Funding Wellness: How Grantmakers Impact Community Health

Brynn Fitzsimmons and Rebekah Swank // The narratives we use to secure funding for community-facing work, whether that work is explicitly health-focused or not, can and do impact the health of that work and, more importantly, the people doing it.

Embodying public health: Dressing the part

Madeleine Mant // The Canadian Public Health Association has identified 12 “great achievements” in public health since the early 1900s: Control of infectious disease Decline in deaths from coronary heart disease and stroke Family planning Healthier environments Healthier mothers and babies Motor-vehicle safety Recognition of tobacco use as a health hazard Safer and healthier foods…

The space in-between

Dr Jac Saorsa, Artist-in-Residence// My PhD in creative writing consitutes an exploration, through both conventional and visual language, of the presence and immutability of death. My subjects are the Living: patients in the hopsital with terminal cancer, and the Dead: cadavers I carefully dissect in a creative and subjective approach to the mysteries of individual…

Notes on Spinal Catastrophism

Travis Chi Wing Lau // “It is the duty of a spine to destroy the universe; or, a spine is the universe’s method of acknowledging this duty to self-destruct.”[1] To my scoliosis, reads the dedication to Thomas Moynihan’s Spinal Catastrophism: A Secret History (Urbanomic 2019). This line alone was more than enough for me to…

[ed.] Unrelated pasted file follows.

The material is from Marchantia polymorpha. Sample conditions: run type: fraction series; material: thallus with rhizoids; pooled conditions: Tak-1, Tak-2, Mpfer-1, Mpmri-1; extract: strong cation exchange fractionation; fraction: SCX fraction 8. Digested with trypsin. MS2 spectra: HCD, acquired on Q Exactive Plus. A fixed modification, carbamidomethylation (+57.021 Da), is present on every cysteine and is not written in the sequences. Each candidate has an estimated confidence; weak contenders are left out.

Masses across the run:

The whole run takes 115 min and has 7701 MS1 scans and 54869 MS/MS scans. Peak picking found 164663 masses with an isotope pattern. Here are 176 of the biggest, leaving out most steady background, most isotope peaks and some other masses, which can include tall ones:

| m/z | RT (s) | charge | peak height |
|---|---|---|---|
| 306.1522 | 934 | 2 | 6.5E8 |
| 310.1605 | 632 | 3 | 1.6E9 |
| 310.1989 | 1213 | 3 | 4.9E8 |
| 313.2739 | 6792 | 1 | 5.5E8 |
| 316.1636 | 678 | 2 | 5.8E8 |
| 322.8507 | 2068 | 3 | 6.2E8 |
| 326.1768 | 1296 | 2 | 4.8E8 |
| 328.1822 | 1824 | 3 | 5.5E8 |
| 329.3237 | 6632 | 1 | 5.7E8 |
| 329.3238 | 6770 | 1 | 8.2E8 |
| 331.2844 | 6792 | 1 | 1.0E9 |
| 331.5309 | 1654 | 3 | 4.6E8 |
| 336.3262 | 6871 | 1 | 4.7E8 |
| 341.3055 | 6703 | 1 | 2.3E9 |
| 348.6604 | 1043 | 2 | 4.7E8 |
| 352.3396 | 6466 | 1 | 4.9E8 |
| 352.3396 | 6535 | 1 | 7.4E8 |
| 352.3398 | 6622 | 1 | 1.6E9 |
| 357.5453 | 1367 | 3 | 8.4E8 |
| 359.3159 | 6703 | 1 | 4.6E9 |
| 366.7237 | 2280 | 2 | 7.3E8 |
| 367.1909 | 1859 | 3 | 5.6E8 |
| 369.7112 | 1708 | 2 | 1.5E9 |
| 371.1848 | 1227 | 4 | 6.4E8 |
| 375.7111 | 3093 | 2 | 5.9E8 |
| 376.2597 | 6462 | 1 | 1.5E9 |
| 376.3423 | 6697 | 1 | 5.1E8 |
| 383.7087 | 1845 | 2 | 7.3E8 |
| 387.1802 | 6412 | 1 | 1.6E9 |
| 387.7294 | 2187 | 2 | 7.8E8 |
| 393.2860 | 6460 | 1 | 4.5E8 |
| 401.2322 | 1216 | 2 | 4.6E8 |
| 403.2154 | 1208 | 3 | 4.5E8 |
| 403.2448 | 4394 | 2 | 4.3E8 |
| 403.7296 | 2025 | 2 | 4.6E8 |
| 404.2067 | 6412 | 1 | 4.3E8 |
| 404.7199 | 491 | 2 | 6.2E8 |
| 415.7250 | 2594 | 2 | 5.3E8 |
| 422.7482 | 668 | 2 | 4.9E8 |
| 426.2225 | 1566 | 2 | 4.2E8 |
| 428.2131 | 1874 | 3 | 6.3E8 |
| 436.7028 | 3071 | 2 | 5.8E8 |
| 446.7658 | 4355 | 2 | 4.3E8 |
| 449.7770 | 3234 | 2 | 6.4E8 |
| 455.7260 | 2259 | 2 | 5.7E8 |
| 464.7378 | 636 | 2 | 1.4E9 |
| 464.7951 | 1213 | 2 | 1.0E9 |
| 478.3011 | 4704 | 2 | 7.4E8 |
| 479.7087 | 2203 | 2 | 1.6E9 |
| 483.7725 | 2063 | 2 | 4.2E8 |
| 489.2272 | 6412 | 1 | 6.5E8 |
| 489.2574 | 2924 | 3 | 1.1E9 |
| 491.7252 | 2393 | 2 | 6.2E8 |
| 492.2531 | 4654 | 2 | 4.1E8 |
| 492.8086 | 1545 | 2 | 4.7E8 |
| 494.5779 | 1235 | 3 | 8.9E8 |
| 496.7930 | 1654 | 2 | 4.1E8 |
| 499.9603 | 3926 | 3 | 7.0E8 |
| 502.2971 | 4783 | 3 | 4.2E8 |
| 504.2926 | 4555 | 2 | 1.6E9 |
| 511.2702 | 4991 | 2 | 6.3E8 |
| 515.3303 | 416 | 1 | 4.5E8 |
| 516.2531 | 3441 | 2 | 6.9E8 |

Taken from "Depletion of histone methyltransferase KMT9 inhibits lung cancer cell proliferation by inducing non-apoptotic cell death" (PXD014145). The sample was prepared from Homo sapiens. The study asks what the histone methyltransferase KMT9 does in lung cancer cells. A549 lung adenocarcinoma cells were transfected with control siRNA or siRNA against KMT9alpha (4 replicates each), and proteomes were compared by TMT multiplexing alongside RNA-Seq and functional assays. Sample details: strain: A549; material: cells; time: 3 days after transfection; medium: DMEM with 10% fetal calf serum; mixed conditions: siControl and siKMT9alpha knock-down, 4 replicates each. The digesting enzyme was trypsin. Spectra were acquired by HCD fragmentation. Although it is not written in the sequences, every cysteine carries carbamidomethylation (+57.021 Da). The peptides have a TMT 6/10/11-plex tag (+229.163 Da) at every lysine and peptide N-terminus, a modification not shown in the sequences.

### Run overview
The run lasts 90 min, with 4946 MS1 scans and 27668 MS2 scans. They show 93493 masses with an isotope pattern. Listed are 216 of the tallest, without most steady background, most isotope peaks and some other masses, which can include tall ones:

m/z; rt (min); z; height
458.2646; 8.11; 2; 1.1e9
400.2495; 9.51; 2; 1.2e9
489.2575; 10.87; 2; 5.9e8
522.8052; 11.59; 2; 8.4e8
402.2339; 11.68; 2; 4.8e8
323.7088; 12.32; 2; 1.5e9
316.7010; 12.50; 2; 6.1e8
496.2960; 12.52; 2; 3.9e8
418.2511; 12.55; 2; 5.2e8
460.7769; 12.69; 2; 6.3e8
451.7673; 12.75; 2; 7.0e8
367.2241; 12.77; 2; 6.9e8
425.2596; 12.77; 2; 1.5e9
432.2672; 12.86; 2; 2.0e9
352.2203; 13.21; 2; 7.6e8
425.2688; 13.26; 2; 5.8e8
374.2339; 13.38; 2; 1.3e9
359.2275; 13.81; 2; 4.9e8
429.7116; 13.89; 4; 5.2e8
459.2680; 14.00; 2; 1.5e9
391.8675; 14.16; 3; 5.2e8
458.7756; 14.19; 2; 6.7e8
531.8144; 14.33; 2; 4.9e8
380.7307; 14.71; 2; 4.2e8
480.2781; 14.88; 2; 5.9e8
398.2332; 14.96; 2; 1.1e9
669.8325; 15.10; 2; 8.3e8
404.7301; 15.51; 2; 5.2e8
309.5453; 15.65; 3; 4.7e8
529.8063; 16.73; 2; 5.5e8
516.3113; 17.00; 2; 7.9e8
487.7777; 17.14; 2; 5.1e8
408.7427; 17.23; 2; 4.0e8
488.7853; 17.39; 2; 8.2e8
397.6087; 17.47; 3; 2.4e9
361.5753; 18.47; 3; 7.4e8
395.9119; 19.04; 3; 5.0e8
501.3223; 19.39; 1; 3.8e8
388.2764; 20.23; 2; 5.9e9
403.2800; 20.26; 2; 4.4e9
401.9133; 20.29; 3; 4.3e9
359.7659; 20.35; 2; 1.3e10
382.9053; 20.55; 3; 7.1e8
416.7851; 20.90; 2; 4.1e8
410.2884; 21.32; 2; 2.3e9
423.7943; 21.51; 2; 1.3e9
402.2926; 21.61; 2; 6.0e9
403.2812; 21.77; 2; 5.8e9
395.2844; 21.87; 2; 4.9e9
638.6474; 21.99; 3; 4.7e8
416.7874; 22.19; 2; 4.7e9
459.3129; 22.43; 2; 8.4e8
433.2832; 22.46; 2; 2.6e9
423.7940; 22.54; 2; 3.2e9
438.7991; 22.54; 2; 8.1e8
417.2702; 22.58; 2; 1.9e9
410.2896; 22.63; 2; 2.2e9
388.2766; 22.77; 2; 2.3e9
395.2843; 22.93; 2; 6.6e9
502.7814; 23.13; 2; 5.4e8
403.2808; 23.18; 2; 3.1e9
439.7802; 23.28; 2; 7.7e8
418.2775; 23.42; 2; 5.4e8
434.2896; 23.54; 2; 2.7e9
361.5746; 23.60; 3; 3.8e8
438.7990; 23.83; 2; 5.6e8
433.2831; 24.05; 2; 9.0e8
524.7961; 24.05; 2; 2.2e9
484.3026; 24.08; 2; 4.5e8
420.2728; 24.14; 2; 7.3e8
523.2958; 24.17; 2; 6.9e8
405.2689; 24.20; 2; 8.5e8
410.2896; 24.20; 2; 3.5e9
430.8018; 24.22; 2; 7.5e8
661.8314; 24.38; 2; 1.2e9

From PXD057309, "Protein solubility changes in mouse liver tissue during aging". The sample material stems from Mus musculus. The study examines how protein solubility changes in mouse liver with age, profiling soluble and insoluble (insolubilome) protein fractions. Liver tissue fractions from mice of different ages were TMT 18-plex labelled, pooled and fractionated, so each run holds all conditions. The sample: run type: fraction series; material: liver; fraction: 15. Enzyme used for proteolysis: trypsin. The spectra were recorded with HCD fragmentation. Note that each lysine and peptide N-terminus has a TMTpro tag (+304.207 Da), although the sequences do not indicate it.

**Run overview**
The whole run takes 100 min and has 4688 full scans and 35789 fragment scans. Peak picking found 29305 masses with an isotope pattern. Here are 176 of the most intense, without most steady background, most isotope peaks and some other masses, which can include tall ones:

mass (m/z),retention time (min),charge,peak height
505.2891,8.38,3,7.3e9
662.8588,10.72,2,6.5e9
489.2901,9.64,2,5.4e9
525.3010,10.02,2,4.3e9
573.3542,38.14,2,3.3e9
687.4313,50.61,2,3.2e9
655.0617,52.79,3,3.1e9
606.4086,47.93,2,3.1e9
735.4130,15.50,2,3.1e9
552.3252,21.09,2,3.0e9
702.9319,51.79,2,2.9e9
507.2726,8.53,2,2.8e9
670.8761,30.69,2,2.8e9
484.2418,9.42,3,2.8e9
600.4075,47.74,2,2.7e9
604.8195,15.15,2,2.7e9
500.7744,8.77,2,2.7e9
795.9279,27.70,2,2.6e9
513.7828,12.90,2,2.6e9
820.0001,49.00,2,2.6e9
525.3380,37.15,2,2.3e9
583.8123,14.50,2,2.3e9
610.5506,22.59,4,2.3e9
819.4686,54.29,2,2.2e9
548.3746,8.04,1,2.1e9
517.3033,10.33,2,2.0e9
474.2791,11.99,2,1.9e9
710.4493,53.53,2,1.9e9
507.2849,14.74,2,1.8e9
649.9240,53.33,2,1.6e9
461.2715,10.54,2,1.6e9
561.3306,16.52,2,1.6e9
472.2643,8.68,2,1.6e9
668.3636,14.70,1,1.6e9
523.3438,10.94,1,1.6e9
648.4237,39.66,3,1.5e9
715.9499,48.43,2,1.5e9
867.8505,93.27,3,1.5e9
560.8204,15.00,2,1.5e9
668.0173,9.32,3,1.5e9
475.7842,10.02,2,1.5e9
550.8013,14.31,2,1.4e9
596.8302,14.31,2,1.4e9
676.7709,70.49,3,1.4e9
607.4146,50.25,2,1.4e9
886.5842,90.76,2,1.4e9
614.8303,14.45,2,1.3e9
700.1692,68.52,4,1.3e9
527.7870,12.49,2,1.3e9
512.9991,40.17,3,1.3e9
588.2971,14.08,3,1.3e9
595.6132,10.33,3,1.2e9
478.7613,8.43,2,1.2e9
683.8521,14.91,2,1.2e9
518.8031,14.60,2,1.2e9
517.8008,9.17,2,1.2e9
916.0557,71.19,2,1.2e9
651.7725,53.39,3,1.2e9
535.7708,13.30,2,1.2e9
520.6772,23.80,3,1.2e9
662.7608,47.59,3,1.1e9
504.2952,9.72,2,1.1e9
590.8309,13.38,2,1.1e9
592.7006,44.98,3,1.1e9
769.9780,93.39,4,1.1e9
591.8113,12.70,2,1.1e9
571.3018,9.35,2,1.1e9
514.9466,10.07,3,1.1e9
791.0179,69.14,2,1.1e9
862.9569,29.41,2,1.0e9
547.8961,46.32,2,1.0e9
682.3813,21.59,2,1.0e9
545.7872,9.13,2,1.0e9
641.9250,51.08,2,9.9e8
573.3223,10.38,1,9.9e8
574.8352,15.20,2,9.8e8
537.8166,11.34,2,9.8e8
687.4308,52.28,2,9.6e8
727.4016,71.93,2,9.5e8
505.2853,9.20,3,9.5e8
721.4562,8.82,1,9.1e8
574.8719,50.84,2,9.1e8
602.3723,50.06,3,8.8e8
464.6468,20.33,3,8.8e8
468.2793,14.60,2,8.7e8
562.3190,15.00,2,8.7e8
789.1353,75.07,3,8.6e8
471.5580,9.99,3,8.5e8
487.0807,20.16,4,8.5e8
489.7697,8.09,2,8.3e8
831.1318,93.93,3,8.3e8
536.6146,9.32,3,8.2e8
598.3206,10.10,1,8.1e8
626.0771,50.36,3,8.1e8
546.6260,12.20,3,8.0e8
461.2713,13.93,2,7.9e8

The Tiger in the Waiting Room–Addressing Moral Stress in Medicine

Jane Desmond, Ph.D. // Is our medical training, medical practice, and our research in the health humanities adequately recognizing and responding to moral stress?  Are some populations, specialties, or jobs within healthcare more likely to experience it? [How] can we imagine future systems of care that alleviate this type of stress among practitioners?

A Model for Humble Commitment in Medicine

Vishesh Jain // Ostensibly, Wintersmith is a novel about witches. It follows young Tiffany Aching as she works as an apprentice and learns how to manage the vast and unexpected responsibilities of witchcraft. The reader, like Tiffany, may expect magic spells and supernatural phenomena to fill her life, but these constitute a fraction of her…

Pain is complex. We should treat it that way.

Steve Server// “What sort of pain is it?” Often, when health care providers inquire after patients’ pain, we get a sort of flummoxed look.  In response, we sometimes get a confused chuckle. As first year medical students, we are trained to differentiate sorts of pain: crampy vs. electrical/burning; dull vs. sharp; localized vs. radiating.  As our medical…

Cultivating Life After Death

Avril Tynan // “Death is not an event in life,” wrote philosopher Ludwig Wittgenstein in the early 20th century, “We do not live to experience death” (6.4311). Of course, Wittgenstein could not know that 100 years later we would be living through a pandemic, but if Covid-19 has taught us anything, it is that death…

Narrative Medicine Spring Basic Virtual Workshop: A Brief Reflection

Amala Poli // On March 19th, I began attending a three-day Basic Narrative Medicine (NM) Workshop. Like much else in academia during the Covid-19 pandemic, the workshop was held virtually via Zoom sessions. Having attended panels and conferences in the last year on Zoom, I wondered about how this would translate the experience of being…

Measures of success

Madeleine Mant // Tell me what the measurement is. Tell me why the measurement is important. Ask if it’s okay with me that you take this measurement. I teach Laboratory Methods in Biological Anthropology, an undergraduate course divided into three units: dietary recall and analysis, anthropometry (measurements and proportions of the human body), and accelerometry…